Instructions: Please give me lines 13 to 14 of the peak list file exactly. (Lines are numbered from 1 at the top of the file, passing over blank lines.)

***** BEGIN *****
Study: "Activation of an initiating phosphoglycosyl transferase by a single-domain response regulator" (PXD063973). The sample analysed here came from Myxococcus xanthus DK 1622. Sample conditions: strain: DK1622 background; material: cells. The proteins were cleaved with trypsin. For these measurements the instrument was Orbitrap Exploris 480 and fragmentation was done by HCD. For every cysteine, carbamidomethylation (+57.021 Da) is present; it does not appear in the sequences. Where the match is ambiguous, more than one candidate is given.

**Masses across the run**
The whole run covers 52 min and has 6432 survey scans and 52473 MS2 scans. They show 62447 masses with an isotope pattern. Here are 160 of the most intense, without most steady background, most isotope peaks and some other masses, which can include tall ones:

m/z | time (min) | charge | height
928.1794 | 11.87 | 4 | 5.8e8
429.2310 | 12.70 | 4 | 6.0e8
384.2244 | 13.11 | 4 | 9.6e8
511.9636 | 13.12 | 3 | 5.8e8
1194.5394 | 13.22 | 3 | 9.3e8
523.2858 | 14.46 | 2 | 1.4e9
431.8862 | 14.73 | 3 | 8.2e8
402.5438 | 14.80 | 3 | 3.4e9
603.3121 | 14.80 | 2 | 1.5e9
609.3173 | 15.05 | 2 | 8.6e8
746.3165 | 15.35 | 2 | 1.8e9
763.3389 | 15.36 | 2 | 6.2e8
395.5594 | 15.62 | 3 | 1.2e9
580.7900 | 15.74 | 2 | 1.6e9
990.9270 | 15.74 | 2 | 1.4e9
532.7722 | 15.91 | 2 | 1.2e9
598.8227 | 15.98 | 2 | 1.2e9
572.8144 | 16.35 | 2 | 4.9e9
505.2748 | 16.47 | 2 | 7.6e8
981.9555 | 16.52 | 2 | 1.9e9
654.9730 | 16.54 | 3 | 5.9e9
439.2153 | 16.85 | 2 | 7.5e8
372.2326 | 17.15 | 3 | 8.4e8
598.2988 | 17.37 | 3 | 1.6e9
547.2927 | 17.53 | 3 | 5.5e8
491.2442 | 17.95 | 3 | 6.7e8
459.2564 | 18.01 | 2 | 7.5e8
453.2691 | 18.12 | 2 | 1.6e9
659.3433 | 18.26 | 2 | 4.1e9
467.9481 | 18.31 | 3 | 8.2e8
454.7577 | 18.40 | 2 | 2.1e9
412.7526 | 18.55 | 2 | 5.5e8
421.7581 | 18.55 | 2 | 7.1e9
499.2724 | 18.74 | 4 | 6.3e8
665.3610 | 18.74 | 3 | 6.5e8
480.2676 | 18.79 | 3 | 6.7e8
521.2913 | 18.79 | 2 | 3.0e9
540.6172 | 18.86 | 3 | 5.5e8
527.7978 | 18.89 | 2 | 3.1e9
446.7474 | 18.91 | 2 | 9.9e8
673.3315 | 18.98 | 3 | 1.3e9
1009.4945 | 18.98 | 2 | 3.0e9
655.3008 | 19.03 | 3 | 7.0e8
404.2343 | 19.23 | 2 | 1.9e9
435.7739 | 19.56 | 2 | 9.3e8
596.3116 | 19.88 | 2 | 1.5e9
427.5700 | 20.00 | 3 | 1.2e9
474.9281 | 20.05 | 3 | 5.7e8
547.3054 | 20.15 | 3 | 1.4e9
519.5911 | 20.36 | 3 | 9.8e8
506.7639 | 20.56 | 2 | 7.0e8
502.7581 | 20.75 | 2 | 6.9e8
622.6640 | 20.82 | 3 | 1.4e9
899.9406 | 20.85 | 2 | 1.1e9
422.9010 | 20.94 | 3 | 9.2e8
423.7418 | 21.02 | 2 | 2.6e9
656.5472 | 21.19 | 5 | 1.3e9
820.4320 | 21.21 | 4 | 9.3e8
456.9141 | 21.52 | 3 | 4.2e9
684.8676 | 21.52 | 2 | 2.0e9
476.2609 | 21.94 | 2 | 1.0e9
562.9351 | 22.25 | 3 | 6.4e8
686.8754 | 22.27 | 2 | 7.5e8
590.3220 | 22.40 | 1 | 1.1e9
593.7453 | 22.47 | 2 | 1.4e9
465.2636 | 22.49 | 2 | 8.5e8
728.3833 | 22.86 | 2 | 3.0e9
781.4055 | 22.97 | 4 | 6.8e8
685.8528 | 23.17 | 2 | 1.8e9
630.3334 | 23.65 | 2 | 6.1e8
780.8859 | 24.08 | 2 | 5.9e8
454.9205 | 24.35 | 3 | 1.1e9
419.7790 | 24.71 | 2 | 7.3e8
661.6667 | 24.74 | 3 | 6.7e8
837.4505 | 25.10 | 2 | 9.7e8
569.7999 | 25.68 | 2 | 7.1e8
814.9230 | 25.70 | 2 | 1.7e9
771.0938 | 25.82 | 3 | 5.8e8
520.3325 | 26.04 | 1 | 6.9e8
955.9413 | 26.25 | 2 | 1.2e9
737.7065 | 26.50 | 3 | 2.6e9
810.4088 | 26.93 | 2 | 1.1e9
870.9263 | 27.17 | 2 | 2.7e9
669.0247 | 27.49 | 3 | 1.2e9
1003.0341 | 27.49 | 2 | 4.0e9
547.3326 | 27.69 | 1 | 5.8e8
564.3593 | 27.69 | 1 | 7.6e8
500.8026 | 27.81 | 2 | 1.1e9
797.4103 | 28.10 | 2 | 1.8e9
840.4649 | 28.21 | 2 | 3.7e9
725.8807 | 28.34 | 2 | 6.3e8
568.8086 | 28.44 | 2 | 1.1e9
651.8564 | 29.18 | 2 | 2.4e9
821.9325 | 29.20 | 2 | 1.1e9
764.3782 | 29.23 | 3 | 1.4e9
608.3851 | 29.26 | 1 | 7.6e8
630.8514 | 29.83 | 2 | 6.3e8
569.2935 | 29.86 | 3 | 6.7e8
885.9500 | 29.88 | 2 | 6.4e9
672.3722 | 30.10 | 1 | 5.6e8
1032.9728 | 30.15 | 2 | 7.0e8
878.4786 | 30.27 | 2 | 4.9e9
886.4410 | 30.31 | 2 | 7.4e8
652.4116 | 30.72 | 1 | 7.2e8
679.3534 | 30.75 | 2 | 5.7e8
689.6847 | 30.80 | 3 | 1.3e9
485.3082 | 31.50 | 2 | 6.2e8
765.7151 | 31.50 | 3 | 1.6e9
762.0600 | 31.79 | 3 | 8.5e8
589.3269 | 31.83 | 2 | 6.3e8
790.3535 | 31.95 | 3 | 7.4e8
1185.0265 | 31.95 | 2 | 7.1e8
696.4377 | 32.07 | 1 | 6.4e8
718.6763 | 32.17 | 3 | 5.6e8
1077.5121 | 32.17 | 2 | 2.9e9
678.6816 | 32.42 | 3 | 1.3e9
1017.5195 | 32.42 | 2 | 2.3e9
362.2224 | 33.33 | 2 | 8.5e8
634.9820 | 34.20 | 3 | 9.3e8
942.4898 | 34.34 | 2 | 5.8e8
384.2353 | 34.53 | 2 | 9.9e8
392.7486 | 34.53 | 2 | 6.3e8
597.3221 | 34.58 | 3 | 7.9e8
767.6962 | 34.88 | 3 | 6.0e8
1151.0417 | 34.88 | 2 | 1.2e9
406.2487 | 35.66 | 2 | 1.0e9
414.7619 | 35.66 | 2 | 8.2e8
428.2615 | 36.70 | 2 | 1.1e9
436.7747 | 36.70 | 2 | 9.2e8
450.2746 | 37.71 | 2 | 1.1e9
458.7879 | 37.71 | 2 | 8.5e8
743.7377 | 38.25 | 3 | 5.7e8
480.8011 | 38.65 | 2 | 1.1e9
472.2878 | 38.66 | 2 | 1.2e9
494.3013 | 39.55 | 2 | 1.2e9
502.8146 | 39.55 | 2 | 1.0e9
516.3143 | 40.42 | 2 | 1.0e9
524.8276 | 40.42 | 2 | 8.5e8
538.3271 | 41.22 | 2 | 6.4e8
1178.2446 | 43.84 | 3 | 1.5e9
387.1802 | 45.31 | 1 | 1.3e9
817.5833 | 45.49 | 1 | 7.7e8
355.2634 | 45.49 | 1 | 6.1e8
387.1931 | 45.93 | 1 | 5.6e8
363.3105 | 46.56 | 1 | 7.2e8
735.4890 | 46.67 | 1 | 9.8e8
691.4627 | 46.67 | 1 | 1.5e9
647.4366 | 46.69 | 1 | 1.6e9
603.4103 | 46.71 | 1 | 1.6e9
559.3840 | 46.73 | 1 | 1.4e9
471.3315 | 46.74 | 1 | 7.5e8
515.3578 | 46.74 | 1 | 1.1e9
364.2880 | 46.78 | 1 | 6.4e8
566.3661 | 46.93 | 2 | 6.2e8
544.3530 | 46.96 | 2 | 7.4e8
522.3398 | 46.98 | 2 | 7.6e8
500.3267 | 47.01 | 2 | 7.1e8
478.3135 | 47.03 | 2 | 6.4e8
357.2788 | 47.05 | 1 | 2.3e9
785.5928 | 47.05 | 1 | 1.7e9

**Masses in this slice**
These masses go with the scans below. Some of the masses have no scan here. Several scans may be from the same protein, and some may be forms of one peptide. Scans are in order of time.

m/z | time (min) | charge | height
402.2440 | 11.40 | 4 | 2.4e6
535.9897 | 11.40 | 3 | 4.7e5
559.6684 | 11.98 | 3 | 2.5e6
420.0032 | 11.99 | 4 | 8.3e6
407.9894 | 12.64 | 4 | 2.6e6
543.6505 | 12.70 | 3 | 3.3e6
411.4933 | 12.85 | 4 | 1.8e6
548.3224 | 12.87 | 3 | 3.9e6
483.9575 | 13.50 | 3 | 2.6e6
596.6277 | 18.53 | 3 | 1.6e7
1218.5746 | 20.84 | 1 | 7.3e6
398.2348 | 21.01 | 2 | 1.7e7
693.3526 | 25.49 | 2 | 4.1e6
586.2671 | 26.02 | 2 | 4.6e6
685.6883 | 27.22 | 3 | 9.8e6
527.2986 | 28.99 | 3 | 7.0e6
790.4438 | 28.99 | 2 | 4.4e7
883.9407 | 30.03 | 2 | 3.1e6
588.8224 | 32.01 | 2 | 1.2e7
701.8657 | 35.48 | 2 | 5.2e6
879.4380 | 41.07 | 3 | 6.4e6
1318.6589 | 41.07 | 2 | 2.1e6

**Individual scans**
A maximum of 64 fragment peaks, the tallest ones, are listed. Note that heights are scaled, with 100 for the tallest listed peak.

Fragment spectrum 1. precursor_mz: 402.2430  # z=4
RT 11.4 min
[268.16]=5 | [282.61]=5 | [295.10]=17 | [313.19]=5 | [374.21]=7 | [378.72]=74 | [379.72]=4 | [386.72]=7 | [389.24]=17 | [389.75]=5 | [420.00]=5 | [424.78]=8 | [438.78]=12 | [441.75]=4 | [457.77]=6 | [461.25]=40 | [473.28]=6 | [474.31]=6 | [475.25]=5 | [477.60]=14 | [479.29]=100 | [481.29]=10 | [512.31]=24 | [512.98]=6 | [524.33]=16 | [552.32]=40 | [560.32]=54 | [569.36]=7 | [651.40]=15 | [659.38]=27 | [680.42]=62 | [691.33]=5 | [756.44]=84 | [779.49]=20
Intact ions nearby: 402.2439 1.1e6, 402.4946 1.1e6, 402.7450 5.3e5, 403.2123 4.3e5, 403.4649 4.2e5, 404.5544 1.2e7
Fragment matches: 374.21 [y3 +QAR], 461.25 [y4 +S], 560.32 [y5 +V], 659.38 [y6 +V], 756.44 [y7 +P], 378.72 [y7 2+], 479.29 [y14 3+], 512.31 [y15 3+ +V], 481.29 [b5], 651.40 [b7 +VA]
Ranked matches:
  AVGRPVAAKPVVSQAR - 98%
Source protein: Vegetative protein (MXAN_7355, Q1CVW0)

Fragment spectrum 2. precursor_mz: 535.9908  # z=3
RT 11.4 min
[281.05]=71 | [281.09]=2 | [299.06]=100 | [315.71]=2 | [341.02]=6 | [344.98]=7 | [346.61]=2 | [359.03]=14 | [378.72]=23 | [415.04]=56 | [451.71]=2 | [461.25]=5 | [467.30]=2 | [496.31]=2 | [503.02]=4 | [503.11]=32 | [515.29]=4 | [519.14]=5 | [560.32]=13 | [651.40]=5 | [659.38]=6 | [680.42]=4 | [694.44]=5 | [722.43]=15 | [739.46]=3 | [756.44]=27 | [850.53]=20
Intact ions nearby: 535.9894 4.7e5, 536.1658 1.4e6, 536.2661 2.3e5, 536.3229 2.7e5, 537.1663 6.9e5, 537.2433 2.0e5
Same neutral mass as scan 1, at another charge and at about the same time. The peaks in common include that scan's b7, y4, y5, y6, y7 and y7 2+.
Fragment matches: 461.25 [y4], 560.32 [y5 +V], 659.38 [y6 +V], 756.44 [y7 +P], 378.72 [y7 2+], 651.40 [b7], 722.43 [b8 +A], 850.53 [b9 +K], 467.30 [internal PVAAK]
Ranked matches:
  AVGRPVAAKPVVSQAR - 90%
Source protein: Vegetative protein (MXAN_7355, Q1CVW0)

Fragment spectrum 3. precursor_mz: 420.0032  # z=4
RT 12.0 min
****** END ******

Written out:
603.3121 | 14.80 | 2 | 1.5e9
609.3173 | 15.05 | 2 | 8.6e8